Naturae vero rerum vis atque majestas in omnibus momentis fide caret, si quis modo partes ejus ac non totam coplectatur animo.1

Pliny, Natural History, VII.1.7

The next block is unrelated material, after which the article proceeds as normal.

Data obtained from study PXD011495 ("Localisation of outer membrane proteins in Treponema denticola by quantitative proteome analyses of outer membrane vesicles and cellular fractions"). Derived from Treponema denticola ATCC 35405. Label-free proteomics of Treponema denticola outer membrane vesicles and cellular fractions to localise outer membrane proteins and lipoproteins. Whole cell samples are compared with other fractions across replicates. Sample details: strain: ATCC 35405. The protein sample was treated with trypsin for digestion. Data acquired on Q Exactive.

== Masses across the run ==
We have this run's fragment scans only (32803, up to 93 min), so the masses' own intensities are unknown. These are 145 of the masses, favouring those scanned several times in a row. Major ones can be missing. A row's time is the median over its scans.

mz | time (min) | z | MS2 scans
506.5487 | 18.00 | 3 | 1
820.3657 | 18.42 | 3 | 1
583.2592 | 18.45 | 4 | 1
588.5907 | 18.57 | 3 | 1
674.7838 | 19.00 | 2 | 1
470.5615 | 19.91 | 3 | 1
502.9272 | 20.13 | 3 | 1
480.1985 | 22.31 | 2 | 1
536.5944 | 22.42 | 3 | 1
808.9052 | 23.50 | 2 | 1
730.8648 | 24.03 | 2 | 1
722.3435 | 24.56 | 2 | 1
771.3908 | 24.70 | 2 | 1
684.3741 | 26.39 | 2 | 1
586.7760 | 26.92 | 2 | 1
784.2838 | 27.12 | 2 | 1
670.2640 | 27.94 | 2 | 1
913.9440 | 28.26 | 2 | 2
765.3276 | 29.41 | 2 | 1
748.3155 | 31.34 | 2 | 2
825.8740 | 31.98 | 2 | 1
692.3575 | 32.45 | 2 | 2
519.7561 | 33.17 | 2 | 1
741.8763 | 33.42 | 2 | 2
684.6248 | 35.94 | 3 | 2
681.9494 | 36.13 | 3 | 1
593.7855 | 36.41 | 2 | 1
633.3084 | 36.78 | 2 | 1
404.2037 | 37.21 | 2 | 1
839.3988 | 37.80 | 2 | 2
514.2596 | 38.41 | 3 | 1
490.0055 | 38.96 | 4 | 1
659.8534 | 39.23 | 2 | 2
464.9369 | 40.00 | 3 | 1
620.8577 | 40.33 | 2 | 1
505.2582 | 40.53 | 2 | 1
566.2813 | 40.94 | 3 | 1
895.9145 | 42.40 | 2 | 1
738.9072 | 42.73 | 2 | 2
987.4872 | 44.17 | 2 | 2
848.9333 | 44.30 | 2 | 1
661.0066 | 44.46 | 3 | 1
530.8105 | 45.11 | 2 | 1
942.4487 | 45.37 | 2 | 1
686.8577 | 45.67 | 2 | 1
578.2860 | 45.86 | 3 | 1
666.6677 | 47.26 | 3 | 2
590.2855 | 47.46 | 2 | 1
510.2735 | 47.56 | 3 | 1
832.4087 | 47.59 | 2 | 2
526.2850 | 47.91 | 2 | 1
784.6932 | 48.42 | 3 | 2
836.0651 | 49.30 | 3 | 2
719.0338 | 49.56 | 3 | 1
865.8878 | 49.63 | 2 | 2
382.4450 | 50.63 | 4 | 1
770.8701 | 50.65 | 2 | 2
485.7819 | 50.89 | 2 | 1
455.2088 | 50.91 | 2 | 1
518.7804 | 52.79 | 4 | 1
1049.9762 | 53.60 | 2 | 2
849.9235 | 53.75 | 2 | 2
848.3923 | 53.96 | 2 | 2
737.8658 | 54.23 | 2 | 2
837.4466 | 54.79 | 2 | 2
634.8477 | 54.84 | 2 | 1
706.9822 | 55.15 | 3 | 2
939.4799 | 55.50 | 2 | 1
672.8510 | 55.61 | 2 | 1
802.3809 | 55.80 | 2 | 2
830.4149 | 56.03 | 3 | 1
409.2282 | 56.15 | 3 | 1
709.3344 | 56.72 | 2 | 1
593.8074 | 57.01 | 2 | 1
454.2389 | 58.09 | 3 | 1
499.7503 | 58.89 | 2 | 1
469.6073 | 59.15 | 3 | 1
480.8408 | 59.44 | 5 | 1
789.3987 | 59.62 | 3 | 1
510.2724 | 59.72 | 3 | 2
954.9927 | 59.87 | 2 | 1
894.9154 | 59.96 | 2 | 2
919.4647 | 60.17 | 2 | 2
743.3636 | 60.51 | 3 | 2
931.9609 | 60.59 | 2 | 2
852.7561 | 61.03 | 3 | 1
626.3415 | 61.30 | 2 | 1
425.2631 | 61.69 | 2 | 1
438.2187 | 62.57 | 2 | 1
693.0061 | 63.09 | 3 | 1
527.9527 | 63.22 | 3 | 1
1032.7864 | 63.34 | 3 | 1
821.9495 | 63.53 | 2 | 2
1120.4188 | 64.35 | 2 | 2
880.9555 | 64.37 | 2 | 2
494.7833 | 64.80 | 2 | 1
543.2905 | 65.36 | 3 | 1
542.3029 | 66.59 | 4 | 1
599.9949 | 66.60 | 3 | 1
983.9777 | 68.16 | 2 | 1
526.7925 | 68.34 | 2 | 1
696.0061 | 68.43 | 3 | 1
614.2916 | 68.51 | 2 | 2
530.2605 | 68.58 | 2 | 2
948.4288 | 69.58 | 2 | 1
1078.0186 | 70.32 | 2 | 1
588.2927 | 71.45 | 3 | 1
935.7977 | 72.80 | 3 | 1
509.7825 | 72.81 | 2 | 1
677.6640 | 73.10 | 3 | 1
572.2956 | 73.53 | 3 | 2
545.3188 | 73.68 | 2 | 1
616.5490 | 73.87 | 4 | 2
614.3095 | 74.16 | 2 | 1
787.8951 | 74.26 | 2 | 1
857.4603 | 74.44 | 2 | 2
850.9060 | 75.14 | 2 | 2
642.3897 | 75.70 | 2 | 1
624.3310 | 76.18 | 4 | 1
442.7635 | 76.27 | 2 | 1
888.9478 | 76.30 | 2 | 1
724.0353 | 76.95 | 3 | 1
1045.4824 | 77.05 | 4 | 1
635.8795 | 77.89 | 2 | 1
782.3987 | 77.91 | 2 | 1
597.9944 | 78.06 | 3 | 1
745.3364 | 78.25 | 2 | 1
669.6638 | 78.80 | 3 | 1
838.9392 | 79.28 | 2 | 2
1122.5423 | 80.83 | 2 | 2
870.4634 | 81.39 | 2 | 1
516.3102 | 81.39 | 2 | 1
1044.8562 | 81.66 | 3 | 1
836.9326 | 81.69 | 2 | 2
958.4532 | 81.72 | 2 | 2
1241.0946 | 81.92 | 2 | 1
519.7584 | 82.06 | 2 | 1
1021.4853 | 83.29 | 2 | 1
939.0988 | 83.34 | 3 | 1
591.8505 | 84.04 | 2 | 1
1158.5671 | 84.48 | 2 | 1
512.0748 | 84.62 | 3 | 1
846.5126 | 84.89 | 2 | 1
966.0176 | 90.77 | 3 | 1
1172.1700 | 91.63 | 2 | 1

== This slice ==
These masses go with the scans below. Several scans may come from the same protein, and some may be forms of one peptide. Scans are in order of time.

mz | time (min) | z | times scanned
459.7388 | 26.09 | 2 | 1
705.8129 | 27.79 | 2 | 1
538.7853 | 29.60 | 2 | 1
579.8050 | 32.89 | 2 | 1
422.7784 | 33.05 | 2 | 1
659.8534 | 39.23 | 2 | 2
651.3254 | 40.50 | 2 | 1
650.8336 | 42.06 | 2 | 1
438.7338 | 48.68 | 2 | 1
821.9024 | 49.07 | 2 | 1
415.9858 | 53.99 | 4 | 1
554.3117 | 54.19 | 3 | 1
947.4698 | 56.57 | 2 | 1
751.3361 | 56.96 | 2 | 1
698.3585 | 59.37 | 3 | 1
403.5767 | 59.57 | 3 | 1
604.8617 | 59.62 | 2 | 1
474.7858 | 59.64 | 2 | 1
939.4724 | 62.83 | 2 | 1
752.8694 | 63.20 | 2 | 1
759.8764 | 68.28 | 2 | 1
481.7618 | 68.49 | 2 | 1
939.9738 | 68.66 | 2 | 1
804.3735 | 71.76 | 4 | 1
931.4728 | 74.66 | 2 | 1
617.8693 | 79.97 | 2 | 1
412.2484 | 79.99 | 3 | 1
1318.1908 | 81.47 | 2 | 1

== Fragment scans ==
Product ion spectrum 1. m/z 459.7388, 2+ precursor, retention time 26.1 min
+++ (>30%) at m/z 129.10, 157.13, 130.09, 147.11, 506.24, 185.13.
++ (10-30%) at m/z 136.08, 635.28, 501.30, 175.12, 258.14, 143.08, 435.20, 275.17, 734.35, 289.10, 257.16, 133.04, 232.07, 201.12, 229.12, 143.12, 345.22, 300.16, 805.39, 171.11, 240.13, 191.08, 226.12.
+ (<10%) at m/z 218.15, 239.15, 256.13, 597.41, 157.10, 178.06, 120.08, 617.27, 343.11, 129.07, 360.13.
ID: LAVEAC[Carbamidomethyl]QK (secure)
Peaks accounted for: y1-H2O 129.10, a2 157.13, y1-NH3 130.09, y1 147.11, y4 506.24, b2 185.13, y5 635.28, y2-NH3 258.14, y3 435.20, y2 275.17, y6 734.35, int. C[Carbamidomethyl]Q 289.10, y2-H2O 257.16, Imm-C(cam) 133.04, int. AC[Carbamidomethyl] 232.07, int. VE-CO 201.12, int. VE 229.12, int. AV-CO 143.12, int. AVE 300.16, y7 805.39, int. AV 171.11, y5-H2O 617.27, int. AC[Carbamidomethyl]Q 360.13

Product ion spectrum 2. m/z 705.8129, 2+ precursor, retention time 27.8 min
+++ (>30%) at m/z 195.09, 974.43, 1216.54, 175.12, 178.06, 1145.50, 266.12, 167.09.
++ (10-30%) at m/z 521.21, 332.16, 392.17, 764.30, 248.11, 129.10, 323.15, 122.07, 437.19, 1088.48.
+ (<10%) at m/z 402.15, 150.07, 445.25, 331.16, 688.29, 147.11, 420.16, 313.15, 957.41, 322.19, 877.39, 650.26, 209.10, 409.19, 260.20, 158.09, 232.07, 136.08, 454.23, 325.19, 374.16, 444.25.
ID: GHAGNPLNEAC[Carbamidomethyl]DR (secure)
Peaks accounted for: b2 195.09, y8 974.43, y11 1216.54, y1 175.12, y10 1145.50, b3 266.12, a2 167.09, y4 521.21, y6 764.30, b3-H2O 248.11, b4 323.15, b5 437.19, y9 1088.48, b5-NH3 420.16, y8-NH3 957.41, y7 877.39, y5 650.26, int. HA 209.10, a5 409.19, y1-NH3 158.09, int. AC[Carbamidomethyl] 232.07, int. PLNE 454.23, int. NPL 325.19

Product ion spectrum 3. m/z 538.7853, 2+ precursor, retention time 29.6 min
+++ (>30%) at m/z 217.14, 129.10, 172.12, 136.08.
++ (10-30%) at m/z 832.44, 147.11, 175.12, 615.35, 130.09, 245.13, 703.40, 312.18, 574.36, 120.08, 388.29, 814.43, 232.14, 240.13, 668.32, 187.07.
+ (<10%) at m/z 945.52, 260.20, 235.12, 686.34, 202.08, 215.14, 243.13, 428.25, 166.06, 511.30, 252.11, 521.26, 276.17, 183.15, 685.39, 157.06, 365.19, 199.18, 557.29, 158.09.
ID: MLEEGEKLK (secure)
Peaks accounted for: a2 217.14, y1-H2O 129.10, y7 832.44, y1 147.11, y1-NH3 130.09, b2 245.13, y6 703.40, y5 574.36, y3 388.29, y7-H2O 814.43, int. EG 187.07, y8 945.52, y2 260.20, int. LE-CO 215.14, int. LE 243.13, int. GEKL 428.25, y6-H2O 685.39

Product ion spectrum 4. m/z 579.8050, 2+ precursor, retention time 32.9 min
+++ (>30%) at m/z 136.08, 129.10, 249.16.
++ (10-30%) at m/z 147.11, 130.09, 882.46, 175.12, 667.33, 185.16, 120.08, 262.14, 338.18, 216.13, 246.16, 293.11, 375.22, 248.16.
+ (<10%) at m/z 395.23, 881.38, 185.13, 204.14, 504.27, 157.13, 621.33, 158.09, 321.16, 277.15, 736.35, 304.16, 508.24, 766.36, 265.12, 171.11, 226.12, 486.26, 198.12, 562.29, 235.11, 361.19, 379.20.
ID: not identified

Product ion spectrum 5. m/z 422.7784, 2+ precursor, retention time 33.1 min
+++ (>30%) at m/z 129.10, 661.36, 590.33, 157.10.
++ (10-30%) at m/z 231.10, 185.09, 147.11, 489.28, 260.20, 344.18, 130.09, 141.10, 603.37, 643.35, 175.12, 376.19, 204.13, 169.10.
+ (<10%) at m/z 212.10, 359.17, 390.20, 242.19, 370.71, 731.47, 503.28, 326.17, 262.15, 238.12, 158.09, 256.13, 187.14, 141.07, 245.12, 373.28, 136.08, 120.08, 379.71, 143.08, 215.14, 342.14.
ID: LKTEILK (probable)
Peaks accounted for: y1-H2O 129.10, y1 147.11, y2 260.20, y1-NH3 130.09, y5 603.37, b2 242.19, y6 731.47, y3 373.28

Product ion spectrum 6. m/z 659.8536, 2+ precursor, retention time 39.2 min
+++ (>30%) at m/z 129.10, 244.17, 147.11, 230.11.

In the De natura deorum, Cicero recalls that followers of Pythagoras often justified justified their acceptance of a statement by appealing to the authority of their teacher. For them, inasmuch as Pythagoras “himself said it,” his words should be accepted unreservedly and there was no reason to argue further (Cicero, De natura deorum, 1.10).2 Since antiquity, “ipse dixit” has been considered the most straightforward summary of the argument from authority. It also seems to condense all of the negative characteristics of an attitude that we nowadays regard as the contrary to modern scientific rationality. It advocates dogmatism by pointing to complete reliance on the master’s views and denies the very possibility of innovation and change. All too...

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